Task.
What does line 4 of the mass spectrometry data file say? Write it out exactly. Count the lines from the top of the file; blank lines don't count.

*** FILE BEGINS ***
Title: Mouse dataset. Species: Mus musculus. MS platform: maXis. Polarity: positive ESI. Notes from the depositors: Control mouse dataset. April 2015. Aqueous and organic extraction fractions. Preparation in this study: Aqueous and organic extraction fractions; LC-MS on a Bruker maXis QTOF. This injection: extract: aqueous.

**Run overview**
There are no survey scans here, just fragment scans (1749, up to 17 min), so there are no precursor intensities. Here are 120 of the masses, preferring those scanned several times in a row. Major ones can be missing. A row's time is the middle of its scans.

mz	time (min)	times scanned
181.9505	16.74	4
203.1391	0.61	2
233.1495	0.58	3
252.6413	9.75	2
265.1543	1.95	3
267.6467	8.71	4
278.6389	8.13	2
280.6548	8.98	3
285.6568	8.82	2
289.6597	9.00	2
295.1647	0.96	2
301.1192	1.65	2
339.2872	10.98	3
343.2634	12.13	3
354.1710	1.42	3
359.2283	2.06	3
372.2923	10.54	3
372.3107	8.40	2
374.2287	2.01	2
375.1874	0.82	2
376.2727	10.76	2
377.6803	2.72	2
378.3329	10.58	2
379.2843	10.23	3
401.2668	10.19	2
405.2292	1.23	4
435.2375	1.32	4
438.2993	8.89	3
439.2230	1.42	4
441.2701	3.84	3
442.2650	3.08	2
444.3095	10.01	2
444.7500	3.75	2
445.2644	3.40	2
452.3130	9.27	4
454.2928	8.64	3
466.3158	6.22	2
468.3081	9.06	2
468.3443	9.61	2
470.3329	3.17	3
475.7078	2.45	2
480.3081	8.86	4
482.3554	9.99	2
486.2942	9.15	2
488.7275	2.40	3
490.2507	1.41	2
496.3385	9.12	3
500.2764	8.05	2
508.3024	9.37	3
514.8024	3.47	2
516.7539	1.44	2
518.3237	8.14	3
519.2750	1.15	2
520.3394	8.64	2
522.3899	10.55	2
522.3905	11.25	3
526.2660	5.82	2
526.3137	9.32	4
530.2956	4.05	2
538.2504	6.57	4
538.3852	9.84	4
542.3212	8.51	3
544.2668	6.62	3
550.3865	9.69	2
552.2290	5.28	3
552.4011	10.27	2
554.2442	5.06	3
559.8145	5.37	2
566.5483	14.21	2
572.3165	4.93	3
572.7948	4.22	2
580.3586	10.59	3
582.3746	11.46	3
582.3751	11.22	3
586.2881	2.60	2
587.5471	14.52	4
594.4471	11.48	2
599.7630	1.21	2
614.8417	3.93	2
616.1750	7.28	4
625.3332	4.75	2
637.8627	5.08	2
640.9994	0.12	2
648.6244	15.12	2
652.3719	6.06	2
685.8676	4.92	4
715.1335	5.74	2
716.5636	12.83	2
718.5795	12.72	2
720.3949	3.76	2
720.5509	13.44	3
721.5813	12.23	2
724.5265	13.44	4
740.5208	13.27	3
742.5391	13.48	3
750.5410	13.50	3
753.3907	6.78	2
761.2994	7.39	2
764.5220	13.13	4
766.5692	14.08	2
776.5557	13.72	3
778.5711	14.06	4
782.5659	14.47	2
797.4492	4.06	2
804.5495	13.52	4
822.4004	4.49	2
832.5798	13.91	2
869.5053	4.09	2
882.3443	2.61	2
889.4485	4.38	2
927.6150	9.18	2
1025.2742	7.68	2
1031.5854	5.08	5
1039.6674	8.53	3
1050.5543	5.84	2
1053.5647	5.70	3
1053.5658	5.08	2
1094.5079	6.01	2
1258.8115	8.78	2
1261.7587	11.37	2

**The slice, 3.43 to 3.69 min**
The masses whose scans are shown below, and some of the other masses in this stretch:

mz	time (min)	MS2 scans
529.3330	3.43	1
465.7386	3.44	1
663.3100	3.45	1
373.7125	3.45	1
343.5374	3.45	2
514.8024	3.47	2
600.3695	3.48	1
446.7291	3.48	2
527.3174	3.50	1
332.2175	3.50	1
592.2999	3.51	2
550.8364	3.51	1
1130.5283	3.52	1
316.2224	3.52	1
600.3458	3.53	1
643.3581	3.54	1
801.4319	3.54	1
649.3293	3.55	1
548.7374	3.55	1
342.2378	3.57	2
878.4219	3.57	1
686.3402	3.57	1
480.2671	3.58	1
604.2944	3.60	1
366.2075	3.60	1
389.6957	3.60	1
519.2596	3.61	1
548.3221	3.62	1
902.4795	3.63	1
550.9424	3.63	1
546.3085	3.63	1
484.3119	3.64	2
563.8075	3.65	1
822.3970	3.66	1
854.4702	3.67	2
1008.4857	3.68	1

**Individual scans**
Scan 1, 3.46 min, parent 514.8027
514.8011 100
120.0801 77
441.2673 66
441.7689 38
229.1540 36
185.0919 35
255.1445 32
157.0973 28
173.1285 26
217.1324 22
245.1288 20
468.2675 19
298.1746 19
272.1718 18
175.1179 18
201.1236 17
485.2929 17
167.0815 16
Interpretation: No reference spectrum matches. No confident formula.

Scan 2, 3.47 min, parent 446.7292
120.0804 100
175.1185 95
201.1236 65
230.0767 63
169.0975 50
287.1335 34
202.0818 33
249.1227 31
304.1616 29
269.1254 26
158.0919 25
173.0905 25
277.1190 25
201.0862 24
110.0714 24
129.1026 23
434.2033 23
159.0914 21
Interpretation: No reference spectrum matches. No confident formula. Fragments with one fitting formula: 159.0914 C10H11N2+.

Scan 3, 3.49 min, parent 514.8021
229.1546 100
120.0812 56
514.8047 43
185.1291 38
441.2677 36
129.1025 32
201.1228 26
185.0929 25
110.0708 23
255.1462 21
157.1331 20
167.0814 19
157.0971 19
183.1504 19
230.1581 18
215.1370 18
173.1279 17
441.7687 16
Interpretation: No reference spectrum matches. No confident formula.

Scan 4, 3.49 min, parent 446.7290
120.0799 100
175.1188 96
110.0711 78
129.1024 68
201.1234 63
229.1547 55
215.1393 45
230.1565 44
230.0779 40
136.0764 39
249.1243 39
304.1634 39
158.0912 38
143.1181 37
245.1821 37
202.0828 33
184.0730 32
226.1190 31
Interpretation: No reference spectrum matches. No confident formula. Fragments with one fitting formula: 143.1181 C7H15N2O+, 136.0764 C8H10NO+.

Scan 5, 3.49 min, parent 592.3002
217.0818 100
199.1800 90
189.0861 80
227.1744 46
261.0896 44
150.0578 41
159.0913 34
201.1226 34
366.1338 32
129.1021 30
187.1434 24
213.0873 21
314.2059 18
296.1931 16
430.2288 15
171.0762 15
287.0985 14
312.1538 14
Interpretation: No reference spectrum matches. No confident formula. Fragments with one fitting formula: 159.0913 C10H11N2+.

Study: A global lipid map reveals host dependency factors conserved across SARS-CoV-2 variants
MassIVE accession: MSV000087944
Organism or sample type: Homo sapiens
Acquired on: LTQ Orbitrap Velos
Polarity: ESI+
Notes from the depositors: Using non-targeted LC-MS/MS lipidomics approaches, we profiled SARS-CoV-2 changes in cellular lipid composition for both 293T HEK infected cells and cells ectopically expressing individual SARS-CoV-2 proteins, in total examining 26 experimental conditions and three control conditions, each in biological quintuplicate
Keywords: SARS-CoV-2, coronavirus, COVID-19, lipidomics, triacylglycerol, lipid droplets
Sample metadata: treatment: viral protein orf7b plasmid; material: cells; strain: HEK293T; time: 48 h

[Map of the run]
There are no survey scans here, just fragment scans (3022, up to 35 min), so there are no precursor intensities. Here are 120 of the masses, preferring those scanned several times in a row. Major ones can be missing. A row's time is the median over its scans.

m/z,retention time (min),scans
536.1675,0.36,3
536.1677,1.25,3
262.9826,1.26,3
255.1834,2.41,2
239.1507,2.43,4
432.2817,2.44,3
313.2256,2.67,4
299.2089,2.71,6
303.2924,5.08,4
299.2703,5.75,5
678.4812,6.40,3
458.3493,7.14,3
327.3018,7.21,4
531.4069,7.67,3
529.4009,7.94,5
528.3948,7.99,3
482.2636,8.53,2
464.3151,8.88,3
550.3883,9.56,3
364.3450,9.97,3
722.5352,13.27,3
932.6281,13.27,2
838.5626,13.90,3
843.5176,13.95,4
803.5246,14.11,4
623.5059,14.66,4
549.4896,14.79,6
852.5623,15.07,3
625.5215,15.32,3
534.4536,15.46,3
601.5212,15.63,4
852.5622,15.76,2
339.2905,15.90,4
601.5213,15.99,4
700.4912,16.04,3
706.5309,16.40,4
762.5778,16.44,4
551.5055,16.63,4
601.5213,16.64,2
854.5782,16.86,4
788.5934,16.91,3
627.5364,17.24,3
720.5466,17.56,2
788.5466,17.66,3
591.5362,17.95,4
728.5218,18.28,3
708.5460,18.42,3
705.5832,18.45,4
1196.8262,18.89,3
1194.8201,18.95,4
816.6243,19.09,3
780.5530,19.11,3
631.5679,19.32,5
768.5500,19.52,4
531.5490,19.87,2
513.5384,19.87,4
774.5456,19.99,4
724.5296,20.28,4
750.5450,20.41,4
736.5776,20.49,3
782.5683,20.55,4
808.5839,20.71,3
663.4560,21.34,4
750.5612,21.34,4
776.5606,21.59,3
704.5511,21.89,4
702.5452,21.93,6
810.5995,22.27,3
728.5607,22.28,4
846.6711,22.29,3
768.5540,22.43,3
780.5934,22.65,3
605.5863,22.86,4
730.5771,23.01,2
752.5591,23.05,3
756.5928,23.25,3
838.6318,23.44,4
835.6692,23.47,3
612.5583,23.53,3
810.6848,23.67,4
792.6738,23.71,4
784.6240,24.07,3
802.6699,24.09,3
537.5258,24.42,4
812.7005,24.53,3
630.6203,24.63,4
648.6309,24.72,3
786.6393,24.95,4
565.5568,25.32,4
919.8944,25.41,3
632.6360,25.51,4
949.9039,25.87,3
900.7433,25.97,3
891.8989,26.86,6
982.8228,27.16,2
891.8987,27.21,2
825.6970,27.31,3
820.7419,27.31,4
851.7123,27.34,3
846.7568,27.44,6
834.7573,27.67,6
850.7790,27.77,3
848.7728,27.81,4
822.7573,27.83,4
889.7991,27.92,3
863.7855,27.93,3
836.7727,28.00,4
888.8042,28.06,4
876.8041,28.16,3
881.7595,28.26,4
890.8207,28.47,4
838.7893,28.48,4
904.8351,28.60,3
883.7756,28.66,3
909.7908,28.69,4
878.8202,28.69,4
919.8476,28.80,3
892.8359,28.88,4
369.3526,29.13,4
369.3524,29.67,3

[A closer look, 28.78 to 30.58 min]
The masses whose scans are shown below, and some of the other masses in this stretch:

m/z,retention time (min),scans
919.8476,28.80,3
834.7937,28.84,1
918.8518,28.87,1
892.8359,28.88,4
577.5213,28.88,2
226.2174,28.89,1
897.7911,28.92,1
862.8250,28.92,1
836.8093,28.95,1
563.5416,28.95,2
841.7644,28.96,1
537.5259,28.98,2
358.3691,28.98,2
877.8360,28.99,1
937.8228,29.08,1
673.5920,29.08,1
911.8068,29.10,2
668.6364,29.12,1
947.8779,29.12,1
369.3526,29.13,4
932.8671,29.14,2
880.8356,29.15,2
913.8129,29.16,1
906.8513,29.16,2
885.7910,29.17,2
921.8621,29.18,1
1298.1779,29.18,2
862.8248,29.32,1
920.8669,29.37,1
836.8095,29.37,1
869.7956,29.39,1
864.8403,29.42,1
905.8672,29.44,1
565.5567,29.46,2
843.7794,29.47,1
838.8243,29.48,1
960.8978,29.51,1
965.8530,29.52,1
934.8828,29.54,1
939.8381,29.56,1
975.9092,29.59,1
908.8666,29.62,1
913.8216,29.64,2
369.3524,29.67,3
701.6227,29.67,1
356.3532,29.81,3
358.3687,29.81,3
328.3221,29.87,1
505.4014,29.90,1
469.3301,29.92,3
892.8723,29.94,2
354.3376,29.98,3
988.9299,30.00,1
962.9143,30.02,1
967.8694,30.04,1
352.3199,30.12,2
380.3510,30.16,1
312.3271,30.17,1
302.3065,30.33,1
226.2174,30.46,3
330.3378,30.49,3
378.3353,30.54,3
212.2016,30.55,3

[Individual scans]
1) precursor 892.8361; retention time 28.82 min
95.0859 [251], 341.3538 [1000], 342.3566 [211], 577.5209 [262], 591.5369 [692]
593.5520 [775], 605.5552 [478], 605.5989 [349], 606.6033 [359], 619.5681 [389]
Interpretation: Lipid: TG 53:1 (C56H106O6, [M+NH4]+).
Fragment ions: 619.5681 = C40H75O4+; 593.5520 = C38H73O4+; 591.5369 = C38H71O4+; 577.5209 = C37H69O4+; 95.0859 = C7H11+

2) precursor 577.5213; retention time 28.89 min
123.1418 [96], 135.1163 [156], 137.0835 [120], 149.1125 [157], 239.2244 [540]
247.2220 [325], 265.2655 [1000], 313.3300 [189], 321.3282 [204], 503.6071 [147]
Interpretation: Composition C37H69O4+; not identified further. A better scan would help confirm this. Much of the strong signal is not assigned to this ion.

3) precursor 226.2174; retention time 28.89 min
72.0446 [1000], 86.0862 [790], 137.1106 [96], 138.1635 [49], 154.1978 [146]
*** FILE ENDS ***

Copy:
mz	time (min)	times scanned